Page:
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I am using OpenMP to go through a large loop in parallel. Let's say the array I'm working on has N entries in total. I would like one thread to do the first N/2 entries and the other thread the last N/2.

I have to avoid that the threads work on entries that are next to each other. The size N is always much bigger than the number of threads, so I don't need to worry about locks if I can get OpenMP to distribute the work the way I outlined above.

If the size N is known at compiletime, I can use #pragma omp parallel for schedule(static,N/2). Unfortunately it isn't. So, how do I define the chunk size dynamically?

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Can you clarify this part: "If the size N is known at runtime... Unfortunately it isn't". If N isn't known at run time you can't use an omp parallel for at all for this. If you can give some example code, perhaps we could figure out how to use tasks for this. –  Jonathan Dursi Apr 9 '11 at 14:43
    
I've added the complete OpenMP clause to the question that I would use if N is just a static number. –  hanno Apr 9 '11 at 14:51
    
Right, but that's not the issue; if N isn't known at runtime, you can't use a parallel for of any sort, leaving aside any scheduling issue. I don't think any parallel library of any sort (intel TBB, cilk, etc) allows a parallel for when you don't know the loop limits at runtime. –  Jonathan Dursi Apr 9 '11 at 15:04
    
s/runtime/compiletime/g –  hanno Apr 9 '11 at 15:09
2  
chunk_size doesn't have to be known at compile time. If it isn't a constant or a simple expression that the compiler can evaluate, then the chunk_size expression is evaluated at runtime. So as long as N is known before you enter the loop, specifying (static, N/2) should work. If you don't know the size of the array, then you either need to calculate it before the loop or you have to use tasking. –  ejd Apr 9 '11 at 17:16

3 Answers 3

up vote 2 down vote accepted

If you don't want to use builtin openmp scheduling options as @Jonathan Dursi's answer shows then you could implement required options yourself:

#include <stdio.h>
#include <omp.h>
/* $ gcc -O3 -fopenmp -Wall *.c && ./a.out  */

static void doloop(int n) {
  int thread_num, num_threads, start, end, i;
#pragma omp parallel private(i,thread_num,num_threads,start,end)
  {
    thread_num = omp_get_thread_num();
    num_threads = omp_get_num_threads();
    start = thread_num * n / num_threads;
    end = (thread_num + 1) * n / num_threads;

    for (i = start; i != end; ++i) {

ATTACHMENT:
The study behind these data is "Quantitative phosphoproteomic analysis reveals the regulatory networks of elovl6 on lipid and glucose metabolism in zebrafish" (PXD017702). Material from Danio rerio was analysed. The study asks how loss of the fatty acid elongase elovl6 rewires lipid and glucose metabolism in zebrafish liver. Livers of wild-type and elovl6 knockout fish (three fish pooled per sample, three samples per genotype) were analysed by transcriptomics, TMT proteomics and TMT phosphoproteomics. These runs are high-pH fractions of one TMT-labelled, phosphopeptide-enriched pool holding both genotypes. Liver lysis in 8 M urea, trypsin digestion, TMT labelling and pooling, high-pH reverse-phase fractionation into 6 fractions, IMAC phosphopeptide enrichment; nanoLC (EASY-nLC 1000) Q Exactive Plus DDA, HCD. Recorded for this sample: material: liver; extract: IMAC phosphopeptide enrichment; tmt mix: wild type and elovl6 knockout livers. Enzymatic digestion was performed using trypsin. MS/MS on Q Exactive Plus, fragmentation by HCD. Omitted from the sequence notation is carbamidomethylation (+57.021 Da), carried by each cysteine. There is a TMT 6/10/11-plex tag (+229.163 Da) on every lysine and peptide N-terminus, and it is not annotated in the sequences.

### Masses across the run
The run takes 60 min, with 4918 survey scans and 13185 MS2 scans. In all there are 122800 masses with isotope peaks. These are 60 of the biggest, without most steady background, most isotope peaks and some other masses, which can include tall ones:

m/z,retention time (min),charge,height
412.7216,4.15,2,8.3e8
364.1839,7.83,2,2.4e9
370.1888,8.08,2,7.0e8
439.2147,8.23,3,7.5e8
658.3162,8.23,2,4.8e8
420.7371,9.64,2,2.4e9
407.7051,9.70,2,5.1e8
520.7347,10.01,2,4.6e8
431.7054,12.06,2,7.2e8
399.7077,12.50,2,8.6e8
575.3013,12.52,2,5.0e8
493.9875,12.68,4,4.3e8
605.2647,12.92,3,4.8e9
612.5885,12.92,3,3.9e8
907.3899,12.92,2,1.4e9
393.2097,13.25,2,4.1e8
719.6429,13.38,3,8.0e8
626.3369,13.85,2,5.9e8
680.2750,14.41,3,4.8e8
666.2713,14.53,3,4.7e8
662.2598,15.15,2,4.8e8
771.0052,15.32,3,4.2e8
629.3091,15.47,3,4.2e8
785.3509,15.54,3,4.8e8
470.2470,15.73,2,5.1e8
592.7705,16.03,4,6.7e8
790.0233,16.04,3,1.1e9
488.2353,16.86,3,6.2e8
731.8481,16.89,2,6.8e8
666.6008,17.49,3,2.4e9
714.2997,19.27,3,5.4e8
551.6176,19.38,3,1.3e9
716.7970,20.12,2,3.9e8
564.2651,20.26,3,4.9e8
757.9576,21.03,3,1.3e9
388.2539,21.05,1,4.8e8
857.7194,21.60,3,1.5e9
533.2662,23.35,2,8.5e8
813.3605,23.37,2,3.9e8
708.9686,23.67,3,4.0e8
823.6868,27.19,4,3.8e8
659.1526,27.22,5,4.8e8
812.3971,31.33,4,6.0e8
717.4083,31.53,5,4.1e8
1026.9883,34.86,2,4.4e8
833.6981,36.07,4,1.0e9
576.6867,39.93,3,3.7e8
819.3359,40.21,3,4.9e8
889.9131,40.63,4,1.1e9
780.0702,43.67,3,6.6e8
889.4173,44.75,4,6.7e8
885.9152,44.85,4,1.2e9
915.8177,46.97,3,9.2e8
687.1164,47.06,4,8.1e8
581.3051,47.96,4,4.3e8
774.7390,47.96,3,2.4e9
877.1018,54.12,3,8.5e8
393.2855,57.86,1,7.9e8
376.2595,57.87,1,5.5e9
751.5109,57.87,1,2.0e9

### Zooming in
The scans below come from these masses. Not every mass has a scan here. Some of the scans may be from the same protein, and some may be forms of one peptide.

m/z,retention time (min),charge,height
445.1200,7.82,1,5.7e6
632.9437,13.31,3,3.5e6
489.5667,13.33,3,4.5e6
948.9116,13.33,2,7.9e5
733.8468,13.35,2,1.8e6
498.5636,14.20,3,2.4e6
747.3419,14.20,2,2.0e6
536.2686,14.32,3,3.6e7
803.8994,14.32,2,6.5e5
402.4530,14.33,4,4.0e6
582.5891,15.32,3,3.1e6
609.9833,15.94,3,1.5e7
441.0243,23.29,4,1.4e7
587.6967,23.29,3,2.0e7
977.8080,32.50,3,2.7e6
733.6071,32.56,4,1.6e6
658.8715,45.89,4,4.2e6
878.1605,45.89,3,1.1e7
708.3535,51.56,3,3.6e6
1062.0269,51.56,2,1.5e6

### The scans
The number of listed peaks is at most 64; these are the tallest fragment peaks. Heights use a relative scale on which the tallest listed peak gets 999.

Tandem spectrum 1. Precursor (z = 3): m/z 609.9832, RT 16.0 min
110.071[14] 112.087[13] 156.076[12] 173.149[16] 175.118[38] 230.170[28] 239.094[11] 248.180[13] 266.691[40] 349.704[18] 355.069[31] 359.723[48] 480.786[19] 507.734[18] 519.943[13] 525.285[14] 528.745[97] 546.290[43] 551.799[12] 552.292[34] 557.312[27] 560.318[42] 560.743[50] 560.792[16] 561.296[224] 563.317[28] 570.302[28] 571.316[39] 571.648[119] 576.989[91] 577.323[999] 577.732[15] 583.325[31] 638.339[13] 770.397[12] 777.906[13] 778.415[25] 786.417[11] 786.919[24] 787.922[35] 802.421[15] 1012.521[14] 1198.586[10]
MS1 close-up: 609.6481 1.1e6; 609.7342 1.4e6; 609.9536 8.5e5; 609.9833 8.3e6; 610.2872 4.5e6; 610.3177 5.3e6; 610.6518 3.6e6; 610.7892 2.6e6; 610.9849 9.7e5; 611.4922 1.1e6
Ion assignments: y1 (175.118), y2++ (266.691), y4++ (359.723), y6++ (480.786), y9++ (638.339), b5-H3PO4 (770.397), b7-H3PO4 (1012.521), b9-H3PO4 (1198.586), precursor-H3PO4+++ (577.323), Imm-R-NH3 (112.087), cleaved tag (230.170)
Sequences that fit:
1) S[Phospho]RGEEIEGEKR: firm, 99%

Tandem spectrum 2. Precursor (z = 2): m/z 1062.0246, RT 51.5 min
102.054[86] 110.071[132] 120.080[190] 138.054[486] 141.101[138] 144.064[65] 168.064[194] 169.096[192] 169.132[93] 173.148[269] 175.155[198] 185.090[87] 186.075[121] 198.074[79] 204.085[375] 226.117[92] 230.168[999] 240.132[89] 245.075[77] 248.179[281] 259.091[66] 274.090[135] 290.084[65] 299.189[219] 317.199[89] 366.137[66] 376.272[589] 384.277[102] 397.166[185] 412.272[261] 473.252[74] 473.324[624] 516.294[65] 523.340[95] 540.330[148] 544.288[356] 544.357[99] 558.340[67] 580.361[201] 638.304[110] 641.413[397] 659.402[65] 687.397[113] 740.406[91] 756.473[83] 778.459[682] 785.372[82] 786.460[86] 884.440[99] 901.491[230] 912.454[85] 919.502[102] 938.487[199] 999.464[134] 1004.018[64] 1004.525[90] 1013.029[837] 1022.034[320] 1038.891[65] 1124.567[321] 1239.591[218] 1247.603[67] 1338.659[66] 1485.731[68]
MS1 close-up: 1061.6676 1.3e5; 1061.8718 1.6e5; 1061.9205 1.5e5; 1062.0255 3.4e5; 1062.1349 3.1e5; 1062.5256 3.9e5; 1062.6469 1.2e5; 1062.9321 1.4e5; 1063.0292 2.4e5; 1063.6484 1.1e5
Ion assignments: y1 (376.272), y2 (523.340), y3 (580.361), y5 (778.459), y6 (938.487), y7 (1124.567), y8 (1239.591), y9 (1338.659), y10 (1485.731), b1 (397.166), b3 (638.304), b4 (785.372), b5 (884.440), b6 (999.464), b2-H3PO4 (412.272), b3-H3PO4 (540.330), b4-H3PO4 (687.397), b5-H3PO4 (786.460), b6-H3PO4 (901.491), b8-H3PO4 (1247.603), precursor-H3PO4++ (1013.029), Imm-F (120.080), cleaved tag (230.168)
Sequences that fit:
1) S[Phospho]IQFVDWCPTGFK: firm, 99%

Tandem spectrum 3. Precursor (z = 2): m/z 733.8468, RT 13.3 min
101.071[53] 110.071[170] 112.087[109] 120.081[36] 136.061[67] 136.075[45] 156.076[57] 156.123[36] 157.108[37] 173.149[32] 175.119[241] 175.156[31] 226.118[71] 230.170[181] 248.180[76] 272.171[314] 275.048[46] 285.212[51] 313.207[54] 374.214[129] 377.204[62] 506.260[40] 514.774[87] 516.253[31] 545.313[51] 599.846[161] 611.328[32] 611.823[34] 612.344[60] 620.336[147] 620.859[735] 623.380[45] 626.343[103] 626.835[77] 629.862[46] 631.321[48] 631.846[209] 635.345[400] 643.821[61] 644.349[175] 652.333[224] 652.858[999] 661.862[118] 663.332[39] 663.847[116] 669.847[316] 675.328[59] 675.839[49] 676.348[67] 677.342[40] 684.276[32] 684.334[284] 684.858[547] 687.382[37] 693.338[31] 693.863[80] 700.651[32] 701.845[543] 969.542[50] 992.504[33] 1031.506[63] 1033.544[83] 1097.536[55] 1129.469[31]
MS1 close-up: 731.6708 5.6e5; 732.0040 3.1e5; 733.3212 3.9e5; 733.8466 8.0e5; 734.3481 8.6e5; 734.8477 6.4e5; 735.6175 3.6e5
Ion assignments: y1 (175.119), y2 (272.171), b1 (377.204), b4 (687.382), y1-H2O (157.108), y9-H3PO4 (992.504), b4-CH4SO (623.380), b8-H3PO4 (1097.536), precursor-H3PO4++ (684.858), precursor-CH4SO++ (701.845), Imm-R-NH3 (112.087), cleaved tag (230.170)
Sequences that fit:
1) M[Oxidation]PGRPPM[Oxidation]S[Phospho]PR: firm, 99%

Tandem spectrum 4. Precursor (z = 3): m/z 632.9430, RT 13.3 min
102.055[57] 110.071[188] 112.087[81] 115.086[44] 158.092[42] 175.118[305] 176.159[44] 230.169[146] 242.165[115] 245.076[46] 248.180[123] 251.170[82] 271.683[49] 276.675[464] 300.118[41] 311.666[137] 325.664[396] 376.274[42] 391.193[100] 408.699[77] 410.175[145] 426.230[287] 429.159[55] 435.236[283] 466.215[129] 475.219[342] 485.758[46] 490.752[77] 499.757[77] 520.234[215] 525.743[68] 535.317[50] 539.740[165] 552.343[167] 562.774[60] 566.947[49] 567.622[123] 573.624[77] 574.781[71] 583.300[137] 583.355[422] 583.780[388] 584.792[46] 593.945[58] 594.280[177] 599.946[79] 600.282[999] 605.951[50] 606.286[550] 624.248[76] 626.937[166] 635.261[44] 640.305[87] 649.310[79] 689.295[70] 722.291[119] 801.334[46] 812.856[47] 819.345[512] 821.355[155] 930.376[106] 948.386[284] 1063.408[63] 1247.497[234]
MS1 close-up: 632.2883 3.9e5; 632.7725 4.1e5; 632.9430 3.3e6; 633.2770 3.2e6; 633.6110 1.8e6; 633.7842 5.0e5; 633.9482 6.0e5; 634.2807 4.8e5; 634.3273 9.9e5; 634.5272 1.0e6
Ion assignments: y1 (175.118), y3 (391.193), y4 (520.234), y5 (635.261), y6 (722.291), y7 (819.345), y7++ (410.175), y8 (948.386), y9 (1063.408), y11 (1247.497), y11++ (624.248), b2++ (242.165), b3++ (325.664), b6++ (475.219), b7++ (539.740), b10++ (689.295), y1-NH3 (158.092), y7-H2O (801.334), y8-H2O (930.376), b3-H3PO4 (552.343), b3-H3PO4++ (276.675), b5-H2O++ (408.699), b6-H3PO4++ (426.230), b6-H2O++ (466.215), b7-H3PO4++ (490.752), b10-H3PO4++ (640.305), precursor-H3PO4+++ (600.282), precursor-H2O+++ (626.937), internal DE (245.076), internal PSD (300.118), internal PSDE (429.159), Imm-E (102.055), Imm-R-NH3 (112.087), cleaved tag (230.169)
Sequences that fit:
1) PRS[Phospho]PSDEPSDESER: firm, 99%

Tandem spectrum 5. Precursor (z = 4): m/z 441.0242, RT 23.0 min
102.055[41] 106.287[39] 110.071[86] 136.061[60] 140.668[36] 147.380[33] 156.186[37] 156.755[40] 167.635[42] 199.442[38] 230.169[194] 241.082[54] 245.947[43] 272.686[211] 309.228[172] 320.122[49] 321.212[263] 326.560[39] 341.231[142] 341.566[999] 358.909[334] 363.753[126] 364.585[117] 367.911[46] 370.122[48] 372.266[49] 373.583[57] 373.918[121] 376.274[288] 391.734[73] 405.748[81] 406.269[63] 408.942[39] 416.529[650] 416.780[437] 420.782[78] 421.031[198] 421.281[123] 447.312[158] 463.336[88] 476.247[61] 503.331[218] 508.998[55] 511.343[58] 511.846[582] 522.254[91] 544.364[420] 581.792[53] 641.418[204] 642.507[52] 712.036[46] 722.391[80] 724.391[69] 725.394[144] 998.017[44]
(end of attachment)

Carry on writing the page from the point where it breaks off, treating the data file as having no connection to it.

printf("%d %d\n", thread_num, i);
    }
  }
}

int main() {
  omp_set_num_threads(2);
  doloop(10);
  return 0;
}

Output

0 0
0 1
0 2
0 3
0 4
1 5
1 6
1 7
1 8
1 9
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The nice thing about this answer is that it can be made to explicitly handle the case where N isn't evenly divided by the number of threads, or any other constraints you may have. –  Jonathan Dursi Apr 9 '11 at 17:53
    
Excellent. Thanks! –  hanno Apr 9 '11 at 18:08

There's no problem as long as N is known at runtime; I'm not sure why you think it has to be known at compile time. OMP loop constructs would be of very limited use indeed if everything had to be known at compile time.

#include <stdio.h>
#include <stdlib.h>
#include <omp.h>

int main(int argc, char **argv) {
    int n;
    int chunksize;

    if (argc != 2) {
        fprintf(stderr,"Usage: %s n, where n = number of iterations.\n");
        exit(-1);
    }
    n = atoi(argv[1]);
    if (n<1 || n>200) n = 10;

    chunksize = n/2;

    #pragma omp parallel num_threads(2) default(none) shared(n,chunksize)
    {
        int nthread = omp_get_thread_num();
        #pragma omp for schedule(static,chunksize) 
        for (int i=0; i<n; i++) {
            printf("Iter %d being done by thread %d\n", i, nthread);
        }
    }

    return 0;
}

And it runs simply enough, as so:

$ gcc -v
[...]
gcc version 4.4.0 (GCC) 

$ gcc -o loop loop.c -fopenmp

$ ./loop 10
Iter 5 being done by thread 1
Iter 6 being done by thread 1
Iter 7 being done by thread 1
Iter 8 being done by thread 1
Iter 9 being done by thread 1
Iter 0 being done by thread 0
Iter 1 being done by thread 0
Iter 2 being done by thread 0
Iter 3 being done by thread 0
Iter 4 being done by thread 0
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I had a similar problem on dotNET, and ended up writing a smart queue object that would return a dozen objects at a time, once they are available. Once I have a package in hand, I'd decide on a thread that can process all of them in one go.

When working on this problem, I kept in mind that W-queues are better than M-queues. It's better to have one long line with multiple workers, than to have a line for each worker.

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It would be nice to avoid any unnecessary overhead, but maybe that's the only way... –  hanno Apr 9 '11 at 14:49
    
There isn't much overhead due to memory, and algorithm is pretty straightforward. If each node takes a considerable amount of time to process, then the costs are negligible. –  GregC Apr 9 '11 at 14:51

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